For the first time in three weeks, Carlos Rodon knows exactly what he’ll do at first pitch when he arrives at the ballpark on Saturday afternoon.
Whereas the pitching prospect has begun to adapt to the every day uncertainty in the bullpen, not knowing if he’d be needed each game, the White Sox announced Rodon would make his first major league start against the Cincinnati Reds on Saturday. The announcement came shortly after news that Jeff Samardzija has dropped his appeal and began to serve his five-game suspension before Wednesday’s contest.
“I obviously have never started at this level, but at other levels, every five days you know what your day is and you know your routine,” Rodon said. “I’m back on it. It’s the same thing, the same routine I’ve done in Triple-A and college and high school, its just a little better hitters.”
Chris Sale is expected to follow Samardzija’s lead and drop his appeal on Thursday, which meant the White Sox needed a sixth starter this turn in the rotation. Rodon’s already stretched out, having thrown at least 60 pitches twice since he arrived on April 20 after making 87 in back-to-back minor league starts.
Rodon threw 63 pitches in Saturday’s loss after he relieved Hector Noesi.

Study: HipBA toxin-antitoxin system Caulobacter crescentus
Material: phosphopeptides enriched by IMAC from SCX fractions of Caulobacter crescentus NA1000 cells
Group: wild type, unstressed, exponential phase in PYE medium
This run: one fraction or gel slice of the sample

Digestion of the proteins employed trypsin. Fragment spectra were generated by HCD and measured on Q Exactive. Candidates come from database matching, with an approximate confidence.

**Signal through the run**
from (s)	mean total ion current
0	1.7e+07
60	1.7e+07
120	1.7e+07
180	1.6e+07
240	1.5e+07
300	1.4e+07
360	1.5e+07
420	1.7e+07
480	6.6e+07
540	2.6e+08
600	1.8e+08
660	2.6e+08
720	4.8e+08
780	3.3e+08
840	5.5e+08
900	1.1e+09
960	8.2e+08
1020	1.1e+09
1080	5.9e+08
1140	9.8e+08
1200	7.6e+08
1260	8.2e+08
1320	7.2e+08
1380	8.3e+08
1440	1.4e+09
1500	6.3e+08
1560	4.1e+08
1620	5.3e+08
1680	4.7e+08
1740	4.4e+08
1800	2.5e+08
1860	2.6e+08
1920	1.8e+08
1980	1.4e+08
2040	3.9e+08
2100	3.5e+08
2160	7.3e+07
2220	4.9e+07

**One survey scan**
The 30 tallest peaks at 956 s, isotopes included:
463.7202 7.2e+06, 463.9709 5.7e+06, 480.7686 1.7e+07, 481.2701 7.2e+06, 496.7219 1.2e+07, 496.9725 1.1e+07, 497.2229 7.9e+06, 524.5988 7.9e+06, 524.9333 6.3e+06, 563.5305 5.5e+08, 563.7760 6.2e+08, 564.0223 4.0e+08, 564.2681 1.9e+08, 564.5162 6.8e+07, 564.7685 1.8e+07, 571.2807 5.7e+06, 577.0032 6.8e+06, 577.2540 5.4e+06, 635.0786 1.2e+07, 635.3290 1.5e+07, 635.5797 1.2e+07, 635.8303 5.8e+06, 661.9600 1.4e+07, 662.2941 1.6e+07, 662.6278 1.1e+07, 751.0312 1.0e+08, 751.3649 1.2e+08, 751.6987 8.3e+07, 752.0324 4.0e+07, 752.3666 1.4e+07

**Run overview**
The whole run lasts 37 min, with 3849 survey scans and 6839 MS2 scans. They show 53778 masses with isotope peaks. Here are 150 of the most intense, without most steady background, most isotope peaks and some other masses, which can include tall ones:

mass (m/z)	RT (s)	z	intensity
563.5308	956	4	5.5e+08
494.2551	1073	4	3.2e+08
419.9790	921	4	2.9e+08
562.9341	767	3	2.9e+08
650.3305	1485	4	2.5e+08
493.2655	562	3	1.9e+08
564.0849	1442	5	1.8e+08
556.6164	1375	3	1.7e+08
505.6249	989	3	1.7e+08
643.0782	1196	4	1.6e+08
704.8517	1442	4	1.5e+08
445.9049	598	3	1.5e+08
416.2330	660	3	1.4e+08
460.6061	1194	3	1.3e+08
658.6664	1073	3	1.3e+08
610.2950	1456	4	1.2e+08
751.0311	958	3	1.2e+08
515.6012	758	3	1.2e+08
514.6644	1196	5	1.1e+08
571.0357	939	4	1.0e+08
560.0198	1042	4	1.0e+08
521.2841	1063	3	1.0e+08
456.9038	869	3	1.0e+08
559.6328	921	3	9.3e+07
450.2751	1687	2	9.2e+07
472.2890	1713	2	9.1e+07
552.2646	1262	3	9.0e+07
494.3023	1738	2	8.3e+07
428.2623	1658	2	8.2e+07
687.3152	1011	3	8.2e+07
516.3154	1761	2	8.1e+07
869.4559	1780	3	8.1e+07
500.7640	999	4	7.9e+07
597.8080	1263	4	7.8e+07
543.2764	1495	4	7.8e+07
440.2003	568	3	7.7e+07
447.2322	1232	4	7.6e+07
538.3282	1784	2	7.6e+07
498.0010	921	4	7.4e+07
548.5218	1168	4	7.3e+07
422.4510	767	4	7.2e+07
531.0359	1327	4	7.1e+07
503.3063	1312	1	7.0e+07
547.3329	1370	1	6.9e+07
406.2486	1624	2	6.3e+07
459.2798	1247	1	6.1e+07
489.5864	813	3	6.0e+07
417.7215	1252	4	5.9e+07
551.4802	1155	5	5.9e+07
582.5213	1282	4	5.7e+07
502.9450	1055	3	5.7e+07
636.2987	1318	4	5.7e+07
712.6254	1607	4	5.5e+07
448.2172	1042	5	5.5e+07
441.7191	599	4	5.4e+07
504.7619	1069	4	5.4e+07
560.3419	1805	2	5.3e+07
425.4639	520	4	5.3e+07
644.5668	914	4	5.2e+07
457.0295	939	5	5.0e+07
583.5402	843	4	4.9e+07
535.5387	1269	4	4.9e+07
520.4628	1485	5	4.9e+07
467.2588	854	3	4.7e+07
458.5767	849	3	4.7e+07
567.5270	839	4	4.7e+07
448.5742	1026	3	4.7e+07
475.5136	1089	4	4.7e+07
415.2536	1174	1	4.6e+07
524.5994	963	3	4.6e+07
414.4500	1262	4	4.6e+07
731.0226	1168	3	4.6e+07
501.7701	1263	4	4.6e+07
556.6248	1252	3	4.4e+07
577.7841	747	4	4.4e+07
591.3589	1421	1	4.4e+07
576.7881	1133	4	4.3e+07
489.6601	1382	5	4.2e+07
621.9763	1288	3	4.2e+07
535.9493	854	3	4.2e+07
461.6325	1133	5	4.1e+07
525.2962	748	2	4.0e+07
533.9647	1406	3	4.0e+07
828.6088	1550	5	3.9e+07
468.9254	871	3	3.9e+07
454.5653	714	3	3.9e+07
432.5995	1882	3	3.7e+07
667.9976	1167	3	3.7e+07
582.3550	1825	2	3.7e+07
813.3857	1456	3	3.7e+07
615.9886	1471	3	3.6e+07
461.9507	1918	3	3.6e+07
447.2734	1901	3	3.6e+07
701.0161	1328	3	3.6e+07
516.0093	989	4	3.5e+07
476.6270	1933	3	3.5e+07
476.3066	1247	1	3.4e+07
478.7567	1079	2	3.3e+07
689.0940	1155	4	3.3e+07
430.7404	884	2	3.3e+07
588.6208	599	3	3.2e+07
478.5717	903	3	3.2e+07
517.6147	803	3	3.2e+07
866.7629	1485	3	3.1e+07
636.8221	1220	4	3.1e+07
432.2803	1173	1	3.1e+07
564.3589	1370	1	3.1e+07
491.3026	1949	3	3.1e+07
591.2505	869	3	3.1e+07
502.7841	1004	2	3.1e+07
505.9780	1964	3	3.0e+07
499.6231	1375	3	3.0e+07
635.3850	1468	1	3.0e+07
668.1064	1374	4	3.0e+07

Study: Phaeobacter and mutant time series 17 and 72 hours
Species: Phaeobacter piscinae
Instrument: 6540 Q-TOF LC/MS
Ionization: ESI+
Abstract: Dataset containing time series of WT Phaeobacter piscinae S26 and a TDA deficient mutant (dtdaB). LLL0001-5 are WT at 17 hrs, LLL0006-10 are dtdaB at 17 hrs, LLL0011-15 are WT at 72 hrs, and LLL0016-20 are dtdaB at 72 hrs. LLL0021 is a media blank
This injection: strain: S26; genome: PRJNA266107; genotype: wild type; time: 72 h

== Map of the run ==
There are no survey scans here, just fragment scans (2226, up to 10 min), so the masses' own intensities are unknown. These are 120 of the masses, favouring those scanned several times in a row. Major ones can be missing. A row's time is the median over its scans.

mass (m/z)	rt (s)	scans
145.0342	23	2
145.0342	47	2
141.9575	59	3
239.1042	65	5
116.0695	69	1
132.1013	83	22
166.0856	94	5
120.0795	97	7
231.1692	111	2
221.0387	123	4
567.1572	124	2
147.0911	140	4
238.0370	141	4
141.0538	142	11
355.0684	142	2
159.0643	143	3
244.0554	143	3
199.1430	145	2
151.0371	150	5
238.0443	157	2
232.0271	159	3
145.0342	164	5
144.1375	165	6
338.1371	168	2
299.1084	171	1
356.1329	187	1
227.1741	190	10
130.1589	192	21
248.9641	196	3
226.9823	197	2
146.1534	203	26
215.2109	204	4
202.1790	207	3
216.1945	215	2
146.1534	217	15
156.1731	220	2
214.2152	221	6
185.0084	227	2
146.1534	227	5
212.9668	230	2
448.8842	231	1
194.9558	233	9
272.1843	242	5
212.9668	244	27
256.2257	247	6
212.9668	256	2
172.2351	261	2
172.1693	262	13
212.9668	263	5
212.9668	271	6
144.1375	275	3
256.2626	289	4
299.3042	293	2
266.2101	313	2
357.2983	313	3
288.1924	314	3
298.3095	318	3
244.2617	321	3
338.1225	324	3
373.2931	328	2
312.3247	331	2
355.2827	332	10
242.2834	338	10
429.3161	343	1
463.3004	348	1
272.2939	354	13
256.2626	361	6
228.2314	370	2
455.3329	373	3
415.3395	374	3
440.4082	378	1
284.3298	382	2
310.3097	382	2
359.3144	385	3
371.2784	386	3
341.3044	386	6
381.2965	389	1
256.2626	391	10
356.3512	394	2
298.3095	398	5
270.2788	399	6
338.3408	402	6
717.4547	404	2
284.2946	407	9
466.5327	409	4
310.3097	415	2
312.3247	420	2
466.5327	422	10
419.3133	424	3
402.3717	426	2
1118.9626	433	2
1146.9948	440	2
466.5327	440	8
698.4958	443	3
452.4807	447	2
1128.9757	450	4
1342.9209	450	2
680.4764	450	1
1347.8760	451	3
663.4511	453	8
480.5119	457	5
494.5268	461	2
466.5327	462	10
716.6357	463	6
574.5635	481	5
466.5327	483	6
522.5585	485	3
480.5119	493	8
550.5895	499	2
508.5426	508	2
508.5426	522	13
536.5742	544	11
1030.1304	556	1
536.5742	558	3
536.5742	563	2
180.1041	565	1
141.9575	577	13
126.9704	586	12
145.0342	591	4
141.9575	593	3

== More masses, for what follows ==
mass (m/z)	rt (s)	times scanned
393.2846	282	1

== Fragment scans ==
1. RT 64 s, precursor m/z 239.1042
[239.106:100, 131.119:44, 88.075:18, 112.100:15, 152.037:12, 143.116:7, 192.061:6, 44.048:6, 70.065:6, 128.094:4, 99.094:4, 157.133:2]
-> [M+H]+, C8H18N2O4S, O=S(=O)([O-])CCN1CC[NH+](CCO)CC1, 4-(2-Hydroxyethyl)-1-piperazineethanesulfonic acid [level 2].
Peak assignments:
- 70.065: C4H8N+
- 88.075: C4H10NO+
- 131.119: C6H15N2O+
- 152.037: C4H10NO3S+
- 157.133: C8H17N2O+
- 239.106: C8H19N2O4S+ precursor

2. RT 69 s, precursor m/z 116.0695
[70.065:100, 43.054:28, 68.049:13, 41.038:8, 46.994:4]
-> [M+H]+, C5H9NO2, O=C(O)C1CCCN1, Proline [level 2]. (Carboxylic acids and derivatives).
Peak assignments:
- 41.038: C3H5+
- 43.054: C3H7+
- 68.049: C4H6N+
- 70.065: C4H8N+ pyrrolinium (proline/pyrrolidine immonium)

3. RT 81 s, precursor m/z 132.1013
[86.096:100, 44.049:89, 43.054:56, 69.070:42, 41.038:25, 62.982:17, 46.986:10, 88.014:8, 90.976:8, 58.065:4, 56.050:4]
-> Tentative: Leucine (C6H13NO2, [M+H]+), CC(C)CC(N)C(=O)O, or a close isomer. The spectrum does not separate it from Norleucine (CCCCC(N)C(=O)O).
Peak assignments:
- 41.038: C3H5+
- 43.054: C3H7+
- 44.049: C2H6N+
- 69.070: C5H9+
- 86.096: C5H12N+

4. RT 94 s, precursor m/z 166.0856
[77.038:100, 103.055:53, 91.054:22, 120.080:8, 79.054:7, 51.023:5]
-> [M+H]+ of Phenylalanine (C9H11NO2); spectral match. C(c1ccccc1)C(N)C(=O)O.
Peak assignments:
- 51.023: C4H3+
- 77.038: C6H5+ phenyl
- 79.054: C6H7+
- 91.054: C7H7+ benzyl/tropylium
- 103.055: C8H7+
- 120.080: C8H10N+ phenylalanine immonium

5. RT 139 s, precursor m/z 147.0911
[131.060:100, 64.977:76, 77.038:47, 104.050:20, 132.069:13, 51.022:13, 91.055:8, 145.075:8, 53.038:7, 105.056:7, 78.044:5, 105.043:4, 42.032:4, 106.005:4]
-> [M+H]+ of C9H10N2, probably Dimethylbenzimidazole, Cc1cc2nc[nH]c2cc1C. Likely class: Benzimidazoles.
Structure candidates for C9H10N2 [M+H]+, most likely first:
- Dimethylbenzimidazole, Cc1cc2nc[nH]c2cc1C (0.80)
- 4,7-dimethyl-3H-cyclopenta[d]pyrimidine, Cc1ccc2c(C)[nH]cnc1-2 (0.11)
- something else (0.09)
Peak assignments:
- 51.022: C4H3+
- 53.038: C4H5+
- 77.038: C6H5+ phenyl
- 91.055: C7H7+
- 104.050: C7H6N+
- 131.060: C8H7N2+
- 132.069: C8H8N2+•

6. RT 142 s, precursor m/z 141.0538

“He still kept his pitch count up there,” manager Robin Ventura said. “As far as him going out there and what to expect out of him from the start, there’s really not a limit to him going out there. He’s going to be out there and making his start and we expect good things.”
Rodon has shown he’s capable of those expectations this spring. He dominated the Kansas City Royals for four innings in mid-March and pitched well against the Los Angeles Dodgers, too. He struck out 21 batters in 17 2/3 innings and posted a 3.06 ERA.
As for what Rodon can expect after his first start, the White Sox aren’t yet saying. There’s an expectation from the fan base that once Rodon, the No. 3 overall pick last June, moves into the rotation, he wouldn’t be removed. But, White Sox general manager Rick Hahn has said Rodon’s innings this season are a “scarce resource,” that they intend to monitor his workload.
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Rodon already has thrown 16 1/3 innings between the majors and minors. Saturday’s game is only the 27th for the White Sox, which means they have 27 turns of the rotation left this season. Were Rodon to stick and average six innings per start, he’d wind up with more than 180 innings pitched, which is likely higher than the White Sox hope to use him in the regular season.
Ventura said the White Sox would “figure it out” how to use the left-hander from here, but also added Rodon’s start is “a one-time thing” -- likely for now.
Rodon doesn’t want to look too far ahead as to how the White Sox may employ him. He’s just happy to know what he’ll do at 6:10 p.m. on Saturday.
“Honestly I have no idea,” Rodon said. “It’s just looking forward to Saturday and looking forward to that first hitter.”